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"You get what you reward." Bob Nelson, author of 1001 Ways to Reward Employees, described. He particularly stressed the value of positive feedback, immediate recognition, informal recognition, and effective program design.
Nelson emphasized positive feedback and said supervisors should remember that it can be a motivating force for some employees. He suggested that when delivering feedback or presenting informal recognition, supervisors should remember to use the "I" format:
Nelson suggested three different methods that supervisors or managers can use to give their employees immediate recognition:
While on-the-spot praise is an immediate and easy method of recognizing employees' performance, Nelson noted other ways that employees could be given informal recognition. He gave several effective, low cost, and easy-to-do examples: create a wall of fame by displaying photos of achievers, give certificates of appreciation, present balloons, display computer banners, give award pins, or create a special award. Nelson said that designers of low-cost awards programs should be creative, the award should match the achievement, and the award should be given as soon as possible after the achievement.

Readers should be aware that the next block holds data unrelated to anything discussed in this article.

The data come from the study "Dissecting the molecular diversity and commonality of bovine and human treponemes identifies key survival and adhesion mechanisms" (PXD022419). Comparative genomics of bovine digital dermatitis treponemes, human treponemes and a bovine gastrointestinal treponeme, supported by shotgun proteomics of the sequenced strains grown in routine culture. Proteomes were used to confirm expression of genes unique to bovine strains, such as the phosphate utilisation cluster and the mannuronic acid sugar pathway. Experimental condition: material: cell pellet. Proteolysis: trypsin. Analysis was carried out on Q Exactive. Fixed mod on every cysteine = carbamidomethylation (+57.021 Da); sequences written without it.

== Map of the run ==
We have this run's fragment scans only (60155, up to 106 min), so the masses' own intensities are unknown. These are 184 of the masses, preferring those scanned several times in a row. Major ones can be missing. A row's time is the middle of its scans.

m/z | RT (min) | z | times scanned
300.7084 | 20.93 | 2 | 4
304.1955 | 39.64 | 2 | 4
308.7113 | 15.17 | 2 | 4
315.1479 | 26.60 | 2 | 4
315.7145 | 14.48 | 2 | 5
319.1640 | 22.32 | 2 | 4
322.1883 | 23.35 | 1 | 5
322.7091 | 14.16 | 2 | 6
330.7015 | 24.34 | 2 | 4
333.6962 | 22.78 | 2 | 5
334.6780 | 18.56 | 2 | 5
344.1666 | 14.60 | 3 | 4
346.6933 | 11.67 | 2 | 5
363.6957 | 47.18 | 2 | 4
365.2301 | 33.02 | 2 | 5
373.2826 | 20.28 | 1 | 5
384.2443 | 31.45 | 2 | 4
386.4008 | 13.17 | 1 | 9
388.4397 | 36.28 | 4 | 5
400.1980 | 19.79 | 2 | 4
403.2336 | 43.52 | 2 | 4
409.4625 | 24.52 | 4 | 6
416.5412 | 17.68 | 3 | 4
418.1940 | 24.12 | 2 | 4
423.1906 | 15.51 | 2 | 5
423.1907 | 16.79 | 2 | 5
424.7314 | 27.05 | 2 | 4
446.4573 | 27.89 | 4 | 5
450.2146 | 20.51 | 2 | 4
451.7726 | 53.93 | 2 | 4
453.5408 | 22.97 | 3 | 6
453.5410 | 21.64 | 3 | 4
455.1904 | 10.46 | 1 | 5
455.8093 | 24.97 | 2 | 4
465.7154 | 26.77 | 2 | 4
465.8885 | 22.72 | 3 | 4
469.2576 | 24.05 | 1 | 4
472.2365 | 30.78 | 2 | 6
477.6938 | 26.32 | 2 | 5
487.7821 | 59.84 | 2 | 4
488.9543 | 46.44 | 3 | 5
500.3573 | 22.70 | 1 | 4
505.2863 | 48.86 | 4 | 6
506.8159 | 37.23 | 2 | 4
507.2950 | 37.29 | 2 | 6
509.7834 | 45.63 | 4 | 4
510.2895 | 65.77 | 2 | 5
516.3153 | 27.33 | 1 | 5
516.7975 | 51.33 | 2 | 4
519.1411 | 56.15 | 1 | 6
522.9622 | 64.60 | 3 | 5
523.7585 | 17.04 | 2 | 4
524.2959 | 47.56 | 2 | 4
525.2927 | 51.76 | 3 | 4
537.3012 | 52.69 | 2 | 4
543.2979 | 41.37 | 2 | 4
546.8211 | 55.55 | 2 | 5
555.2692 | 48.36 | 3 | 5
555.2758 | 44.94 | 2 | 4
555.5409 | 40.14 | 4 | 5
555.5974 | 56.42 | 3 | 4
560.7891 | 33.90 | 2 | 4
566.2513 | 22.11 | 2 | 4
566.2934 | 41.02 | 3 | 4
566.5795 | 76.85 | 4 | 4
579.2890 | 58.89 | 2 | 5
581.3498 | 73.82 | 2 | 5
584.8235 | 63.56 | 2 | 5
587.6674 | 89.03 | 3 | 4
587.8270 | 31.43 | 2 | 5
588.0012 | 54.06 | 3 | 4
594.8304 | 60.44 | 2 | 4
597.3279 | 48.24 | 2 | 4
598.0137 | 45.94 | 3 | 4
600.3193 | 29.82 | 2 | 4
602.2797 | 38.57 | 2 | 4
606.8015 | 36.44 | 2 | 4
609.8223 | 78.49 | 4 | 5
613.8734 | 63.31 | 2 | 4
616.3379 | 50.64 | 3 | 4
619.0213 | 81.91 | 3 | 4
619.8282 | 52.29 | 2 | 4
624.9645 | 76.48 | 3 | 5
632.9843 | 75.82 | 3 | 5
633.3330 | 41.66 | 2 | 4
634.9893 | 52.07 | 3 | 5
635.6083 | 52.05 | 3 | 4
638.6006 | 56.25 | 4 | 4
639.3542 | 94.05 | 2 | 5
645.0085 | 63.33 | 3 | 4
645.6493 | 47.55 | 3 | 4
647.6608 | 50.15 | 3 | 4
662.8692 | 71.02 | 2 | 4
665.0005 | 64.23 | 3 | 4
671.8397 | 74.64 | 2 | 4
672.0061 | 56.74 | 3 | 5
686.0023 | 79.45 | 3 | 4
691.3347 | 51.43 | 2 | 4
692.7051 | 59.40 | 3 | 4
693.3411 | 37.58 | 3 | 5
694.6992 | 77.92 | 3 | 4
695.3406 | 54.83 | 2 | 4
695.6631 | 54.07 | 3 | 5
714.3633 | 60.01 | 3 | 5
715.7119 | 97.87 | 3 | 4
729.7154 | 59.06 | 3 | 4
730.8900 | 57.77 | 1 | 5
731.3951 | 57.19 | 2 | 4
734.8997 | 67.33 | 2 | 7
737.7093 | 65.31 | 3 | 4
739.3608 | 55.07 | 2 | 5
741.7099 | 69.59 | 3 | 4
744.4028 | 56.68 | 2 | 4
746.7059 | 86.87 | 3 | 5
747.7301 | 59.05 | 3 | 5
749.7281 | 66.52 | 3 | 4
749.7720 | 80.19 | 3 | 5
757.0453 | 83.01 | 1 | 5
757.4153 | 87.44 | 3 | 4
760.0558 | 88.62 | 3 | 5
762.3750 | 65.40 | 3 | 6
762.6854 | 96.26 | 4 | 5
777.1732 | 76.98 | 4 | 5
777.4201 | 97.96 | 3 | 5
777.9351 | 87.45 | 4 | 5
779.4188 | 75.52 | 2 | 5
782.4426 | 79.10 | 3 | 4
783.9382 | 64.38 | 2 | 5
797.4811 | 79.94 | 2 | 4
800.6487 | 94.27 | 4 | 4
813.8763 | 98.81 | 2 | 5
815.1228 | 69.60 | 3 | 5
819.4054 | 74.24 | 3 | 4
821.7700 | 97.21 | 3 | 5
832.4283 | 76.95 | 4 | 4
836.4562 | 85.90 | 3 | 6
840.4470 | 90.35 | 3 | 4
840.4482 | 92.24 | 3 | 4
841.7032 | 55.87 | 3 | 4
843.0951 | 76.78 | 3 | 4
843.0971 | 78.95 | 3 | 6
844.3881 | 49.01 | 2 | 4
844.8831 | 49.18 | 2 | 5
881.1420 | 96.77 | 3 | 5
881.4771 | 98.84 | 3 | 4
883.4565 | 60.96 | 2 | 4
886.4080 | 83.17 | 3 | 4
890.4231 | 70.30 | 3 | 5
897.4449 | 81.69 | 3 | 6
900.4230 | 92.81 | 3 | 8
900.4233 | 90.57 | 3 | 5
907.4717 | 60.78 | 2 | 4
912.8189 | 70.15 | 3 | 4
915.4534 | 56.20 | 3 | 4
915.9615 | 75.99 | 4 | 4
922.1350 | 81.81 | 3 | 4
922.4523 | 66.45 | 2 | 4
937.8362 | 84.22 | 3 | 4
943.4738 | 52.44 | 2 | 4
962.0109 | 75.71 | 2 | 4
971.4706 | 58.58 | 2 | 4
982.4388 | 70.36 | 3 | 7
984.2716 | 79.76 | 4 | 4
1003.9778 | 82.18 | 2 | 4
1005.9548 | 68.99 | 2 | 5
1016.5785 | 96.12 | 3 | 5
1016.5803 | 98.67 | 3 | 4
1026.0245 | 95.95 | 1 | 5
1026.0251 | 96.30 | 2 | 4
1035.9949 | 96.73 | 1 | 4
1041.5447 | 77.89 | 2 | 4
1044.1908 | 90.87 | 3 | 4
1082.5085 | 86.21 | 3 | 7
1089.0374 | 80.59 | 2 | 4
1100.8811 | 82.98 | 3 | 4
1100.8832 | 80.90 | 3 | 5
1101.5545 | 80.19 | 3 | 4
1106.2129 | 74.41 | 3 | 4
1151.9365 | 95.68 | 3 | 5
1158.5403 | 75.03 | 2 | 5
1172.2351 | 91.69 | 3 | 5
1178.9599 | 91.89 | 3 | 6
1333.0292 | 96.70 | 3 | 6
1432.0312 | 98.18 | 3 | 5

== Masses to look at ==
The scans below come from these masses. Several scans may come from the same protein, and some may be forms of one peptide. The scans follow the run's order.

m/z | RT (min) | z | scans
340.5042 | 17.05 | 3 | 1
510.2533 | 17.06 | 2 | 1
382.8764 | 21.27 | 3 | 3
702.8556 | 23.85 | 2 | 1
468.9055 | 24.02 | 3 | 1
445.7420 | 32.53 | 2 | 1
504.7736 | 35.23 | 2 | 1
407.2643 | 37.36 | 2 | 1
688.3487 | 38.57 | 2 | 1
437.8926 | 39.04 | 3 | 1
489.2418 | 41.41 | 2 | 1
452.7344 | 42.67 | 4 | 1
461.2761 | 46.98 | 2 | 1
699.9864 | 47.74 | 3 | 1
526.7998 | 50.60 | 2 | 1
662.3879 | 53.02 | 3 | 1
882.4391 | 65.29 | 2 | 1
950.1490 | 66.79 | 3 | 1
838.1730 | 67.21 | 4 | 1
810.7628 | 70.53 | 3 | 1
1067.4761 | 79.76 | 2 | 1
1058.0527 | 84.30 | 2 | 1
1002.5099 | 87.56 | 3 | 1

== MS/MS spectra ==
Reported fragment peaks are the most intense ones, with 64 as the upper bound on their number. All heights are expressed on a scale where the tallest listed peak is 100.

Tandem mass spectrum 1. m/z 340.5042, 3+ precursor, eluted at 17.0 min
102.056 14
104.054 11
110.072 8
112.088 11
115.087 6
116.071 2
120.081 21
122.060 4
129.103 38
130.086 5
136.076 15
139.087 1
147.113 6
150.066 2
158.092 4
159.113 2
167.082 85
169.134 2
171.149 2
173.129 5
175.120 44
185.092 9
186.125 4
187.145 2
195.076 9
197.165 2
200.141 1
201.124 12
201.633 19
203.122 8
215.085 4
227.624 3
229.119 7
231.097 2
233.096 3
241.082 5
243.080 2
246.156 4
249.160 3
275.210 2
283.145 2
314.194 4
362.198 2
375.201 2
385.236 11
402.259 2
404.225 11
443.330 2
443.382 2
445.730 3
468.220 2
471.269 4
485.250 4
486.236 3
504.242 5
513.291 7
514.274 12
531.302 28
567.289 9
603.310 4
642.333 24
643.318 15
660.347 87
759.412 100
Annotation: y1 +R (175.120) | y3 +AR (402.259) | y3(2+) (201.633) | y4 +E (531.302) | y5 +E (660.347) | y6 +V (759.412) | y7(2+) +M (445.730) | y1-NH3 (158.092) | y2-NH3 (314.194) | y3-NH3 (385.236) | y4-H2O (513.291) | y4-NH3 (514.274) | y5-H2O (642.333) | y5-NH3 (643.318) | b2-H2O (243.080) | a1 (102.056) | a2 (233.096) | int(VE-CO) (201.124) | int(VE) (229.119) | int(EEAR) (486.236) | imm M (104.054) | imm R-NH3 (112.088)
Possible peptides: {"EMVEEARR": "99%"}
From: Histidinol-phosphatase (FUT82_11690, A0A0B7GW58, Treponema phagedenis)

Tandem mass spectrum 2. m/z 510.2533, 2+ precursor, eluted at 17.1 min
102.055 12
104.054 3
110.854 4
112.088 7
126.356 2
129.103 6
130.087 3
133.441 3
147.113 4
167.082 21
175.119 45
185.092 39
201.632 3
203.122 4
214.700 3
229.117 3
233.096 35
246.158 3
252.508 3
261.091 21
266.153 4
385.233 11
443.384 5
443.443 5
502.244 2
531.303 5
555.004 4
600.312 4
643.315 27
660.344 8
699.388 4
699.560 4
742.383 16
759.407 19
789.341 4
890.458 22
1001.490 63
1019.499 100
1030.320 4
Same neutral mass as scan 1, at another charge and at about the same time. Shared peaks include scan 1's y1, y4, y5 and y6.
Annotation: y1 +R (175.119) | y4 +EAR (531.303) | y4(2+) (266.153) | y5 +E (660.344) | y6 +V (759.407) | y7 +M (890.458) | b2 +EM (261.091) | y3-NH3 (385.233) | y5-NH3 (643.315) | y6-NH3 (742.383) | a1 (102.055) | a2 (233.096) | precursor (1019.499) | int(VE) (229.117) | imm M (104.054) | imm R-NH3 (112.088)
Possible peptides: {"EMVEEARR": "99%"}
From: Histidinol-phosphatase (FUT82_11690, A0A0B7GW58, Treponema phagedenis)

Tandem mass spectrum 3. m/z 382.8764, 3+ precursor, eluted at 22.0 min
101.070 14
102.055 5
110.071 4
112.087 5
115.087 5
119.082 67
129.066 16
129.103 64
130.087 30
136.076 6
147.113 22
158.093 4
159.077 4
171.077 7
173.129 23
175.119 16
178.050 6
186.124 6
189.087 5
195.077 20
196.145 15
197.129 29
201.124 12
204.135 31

Nelson also gave some suggestions to follow when designing a recognition program:
Nelson highlighted that "While money is important to employees, what tends to motivate them to perform and to perform at higher levels is the thoughtful, personal kind of recognition that signifies true appreciation for a job well done."
This information comes from a presentation by Bob Nelson, during the TRANSFORMATIONS 1997 post-conference workshop, "Making Effective Use of Employee Recognition."